Sunday, 6 July 2014

Prepping for the West Coast

This is a good year to tow your boat to west coast Van Isle to nab your share of those 2.4 million chinook beetling by to the States. Do some gear prep before you go. First, spend a million dollars on your engine and vital electronics.

Then add some more money. My boat is in the water at Oak Bay, and it makes sense to – once you have dealt with your trailer, as a previous column mentioned – do a quick power wash, particularly if you use that Micron anti-fouling that lasts two years, because it won’t break down. Do your prop and transducer, too, as well as checking your pitot-tube for growth.

Regular scrubbing over the transom also makes your prop work at peak efficiency for popping your boat out of the hole, and running more efficiently on the plane. If you have not already done so, the next time you service the prop, have it cupped. This eighth of an inch on the prop’s leading edge holds more water and it pops and planes easier. And trim your leg/engine each time out. Look at the prop wash and trim until it settles nicely at the speed you want to plane. And listen to the sound of the engine/prop. It will smooth out when properly trimmed. And, of course, do plane at an easy level for your engine, not above 80% of engine capacity.

Also consider buying another propeller. If you use stainless cable on your downriggers, and they tangle in the prop, it will look like Swiss cheese after even a few seconds of winding cable around itself. It can be so damaged you are not coming out of the hole and it will be a long, slow trip to your evening destination. I have changed blades on the water. Not much fun, because you cannot drop that cotter pin, nut and any spacers, but leads to a quicker trip home, in west coast water that can grow extreme in no time. Carry a replacement stainless or braided cable.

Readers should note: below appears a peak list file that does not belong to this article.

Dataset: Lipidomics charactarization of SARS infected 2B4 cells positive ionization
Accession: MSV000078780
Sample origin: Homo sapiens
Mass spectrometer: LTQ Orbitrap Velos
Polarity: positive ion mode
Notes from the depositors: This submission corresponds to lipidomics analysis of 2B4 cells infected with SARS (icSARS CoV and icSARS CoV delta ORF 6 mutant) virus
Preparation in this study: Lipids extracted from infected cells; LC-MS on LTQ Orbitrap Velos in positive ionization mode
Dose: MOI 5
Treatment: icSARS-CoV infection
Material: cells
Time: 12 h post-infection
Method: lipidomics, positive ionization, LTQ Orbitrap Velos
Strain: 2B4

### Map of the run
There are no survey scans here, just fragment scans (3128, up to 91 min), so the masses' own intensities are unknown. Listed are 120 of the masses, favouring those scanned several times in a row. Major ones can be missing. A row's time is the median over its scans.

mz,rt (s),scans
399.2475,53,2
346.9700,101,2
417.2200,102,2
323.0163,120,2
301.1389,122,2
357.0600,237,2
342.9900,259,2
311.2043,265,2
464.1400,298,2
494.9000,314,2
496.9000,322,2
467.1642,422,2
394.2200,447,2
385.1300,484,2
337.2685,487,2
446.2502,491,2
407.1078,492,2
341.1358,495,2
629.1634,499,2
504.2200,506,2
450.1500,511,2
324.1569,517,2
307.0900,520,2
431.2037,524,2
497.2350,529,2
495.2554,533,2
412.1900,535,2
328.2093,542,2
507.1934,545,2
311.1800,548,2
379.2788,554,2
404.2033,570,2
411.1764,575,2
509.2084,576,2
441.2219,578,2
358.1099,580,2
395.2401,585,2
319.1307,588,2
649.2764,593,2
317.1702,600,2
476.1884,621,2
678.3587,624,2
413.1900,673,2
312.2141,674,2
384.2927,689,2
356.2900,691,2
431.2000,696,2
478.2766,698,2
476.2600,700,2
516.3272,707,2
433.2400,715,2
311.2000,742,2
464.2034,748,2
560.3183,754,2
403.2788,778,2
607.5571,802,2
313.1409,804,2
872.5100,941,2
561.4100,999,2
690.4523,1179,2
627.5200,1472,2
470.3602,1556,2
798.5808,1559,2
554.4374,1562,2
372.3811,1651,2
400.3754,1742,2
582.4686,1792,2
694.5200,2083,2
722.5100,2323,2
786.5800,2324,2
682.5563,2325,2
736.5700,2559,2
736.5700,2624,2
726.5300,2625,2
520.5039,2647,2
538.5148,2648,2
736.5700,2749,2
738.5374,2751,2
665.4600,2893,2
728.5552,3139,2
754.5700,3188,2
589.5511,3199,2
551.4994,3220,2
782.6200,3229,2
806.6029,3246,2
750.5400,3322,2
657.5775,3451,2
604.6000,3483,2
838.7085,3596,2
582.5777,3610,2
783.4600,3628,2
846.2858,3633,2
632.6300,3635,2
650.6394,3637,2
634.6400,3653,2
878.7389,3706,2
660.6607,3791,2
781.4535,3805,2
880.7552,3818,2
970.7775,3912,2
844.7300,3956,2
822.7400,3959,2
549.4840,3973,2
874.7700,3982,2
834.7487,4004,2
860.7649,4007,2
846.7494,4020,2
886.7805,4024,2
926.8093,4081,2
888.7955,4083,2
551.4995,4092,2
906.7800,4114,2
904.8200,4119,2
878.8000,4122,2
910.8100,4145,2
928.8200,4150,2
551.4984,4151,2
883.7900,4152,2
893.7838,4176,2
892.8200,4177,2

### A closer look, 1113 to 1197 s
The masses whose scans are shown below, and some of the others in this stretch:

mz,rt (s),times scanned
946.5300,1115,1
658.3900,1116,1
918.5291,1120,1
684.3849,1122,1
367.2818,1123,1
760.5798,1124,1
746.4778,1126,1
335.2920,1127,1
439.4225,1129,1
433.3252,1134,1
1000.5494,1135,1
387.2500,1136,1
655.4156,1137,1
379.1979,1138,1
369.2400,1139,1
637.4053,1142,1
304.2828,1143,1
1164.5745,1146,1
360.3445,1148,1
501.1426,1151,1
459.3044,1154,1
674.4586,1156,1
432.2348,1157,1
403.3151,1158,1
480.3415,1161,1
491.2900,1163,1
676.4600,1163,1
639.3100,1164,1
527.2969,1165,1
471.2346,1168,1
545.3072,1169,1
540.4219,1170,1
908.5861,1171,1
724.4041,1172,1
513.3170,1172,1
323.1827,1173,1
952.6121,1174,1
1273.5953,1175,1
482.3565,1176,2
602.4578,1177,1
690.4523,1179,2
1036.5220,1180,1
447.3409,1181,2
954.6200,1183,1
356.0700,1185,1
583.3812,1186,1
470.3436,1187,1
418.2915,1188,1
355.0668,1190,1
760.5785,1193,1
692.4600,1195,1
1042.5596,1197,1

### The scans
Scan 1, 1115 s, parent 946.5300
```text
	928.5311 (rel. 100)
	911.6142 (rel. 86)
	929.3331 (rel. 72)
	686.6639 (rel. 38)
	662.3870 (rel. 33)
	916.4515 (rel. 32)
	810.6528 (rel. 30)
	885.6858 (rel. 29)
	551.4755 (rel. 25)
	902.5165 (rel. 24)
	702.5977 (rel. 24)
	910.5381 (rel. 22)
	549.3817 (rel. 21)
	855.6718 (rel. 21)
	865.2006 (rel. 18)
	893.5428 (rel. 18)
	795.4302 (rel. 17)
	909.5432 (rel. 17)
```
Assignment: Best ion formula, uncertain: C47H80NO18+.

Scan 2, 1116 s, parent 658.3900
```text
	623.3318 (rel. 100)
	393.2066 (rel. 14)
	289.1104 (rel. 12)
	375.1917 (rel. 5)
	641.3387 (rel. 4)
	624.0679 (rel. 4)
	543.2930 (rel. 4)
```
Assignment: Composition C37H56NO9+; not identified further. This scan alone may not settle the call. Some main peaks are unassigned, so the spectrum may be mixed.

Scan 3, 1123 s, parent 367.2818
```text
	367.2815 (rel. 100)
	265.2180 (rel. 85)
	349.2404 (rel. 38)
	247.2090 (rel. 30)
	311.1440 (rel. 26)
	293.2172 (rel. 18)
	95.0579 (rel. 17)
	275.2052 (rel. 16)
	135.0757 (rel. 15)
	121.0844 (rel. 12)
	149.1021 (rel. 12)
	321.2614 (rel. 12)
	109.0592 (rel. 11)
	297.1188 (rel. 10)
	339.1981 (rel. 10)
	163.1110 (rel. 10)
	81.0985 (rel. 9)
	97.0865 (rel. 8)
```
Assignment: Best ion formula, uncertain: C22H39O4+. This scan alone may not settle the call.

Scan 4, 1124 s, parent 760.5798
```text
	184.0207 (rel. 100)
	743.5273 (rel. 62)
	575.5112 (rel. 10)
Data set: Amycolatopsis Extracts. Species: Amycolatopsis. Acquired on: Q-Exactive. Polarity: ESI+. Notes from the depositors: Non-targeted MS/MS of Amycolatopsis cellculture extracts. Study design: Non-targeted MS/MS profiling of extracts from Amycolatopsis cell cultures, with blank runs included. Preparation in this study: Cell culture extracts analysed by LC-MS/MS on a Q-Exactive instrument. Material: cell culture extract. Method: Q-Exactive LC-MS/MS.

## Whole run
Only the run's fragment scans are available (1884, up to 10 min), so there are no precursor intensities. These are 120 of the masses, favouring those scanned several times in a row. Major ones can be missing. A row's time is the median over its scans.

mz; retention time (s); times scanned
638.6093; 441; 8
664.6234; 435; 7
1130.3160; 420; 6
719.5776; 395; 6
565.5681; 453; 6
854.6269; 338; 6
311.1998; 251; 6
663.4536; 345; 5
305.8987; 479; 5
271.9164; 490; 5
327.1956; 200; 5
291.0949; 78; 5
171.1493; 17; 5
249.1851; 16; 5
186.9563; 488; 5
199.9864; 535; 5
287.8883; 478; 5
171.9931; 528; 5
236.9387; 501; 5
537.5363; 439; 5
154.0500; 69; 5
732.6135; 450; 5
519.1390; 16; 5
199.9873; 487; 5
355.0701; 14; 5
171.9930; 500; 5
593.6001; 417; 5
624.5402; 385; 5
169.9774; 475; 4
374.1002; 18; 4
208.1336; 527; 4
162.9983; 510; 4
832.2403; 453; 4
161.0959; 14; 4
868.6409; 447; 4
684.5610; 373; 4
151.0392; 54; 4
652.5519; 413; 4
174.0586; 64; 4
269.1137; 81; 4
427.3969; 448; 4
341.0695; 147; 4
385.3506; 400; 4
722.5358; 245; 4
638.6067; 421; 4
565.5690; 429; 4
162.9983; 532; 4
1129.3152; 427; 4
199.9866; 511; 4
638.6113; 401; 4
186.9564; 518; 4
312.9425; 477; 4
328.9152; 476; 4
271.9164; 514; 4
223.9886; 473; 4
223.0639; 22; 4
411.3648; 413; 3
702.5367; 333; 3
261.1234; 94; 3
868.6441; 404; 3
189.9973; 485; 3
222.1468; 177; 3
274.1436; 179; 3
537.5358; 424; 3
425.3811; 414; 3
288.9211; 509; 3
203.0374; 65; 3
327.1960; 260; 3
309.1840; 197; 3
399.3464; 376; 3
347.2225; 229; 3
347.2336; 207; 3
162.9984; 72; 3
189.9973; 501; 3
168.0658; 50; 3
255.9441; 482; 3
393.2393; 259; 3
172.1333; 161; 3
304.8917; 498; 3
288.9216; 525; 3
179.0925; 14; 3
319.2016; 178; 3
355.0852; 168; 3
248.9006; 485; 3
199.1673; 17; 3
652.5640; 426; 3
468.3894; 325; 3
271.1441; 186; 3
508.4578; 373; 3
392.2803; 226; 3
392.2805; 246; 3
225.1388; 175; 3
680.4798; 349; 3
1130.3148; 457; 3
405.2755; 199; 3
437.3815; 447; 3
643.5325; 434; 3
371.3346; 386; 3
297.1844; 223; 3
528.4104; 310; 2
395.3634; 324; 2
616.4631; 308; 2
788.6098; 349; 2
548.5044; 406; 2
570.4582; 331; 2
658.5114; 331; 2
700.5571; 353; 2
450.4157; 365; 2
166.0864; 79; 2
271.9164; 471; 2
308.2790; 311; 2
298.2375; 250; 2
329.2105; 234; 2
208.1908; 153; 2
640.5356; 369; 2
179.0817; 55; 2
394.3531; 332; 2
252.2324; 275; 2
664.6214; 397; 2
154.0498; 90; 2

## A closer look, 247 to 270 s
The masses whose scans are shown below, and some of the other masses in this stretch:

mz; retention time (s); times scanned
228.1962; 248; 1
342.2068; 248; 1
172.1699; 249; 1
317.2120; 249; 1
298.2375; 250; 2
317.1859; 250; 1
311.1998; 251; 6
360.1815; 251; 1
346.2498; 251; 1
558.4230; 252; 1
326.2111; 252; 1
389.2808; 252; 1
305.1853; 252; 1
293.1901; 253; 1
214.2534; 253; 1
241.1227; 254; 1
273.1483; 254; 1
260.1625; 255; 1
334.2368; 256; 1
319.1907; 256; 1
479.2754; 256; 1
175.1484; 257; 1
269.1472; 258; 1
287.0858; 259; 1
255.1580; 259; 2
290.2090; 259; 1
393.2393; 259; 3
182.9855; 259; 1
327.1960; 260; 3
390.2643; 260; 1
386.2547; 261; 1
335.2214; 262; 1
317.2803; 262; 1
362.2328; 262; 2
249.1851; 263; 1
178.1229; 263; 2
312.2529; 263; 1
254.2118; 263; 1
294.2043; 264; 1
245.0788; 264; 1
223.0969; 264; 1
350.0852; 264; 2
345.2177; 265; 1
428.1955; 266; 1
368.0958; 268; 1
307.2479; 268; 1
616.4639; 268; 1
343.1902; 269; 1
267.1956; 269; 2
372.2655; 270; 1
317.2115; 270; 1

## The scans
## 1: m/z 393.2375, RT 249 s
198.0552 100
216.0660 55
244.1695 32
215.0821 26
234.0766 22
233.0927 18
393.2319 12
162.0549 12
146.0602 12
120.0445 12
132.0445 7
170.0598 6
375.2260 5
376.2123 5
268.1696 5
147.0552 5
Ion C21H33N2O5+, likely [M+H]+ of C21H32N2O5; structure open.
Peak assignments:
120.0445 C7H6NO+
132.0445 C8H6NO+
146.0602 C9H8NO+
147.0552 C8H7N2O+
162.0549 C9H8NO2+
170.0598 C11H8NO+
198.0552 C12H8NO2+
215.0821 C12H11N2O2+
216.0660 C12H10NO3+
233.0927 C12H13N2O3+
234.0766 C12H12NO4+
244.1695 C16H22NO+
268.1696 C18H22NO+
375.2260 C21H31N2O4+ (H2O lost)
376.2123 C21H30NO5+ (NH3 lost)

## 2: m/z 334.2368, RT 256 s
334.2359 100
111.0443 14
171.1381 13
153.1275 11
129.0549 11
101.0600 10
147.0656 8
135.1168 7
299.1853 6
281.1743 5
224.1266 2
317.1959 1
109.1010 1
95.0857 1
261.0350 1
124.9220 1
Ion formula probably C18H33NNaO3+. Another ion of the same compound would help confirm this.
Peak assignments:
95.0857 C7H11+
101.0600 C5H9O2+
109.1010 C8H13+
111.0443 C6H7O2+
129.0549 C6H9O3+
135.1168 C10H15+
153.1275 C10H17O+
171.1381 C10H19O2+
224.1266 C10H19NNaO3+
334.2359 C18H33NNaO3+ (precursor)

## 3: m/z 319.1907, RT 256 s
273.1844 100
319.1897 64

And if you do tangle the prop, make sure to check the seals on the leg, as if they blow, you are looking at an expensive repair, particularly if the salt gets on the various gears/shafts/splines inside. If you see oil on the water when you are at the dock, take that as evidence of blown seals. And do make sure your kicker works, before you pull away from home. Put those ‘earmuffs’ on the intake ports with a hose attached, to run water through, keeping the engine from red-lining.

Retie the ball clips on your cable, whether stainless or braid. And reposition the red spacers on the cable, as over time they tend to slip up, particularly on braid that is more slippery. Buy an extra ball – 12 pounds for tidal current or deep trolling – the banks off Ucluelet/Tofino can have you trolling at 250 feet – because it’s a drag dropping a ball off and not being able to use that downrigger for the rest of the day. Trotac has them for $35. And pick up an extra release clip.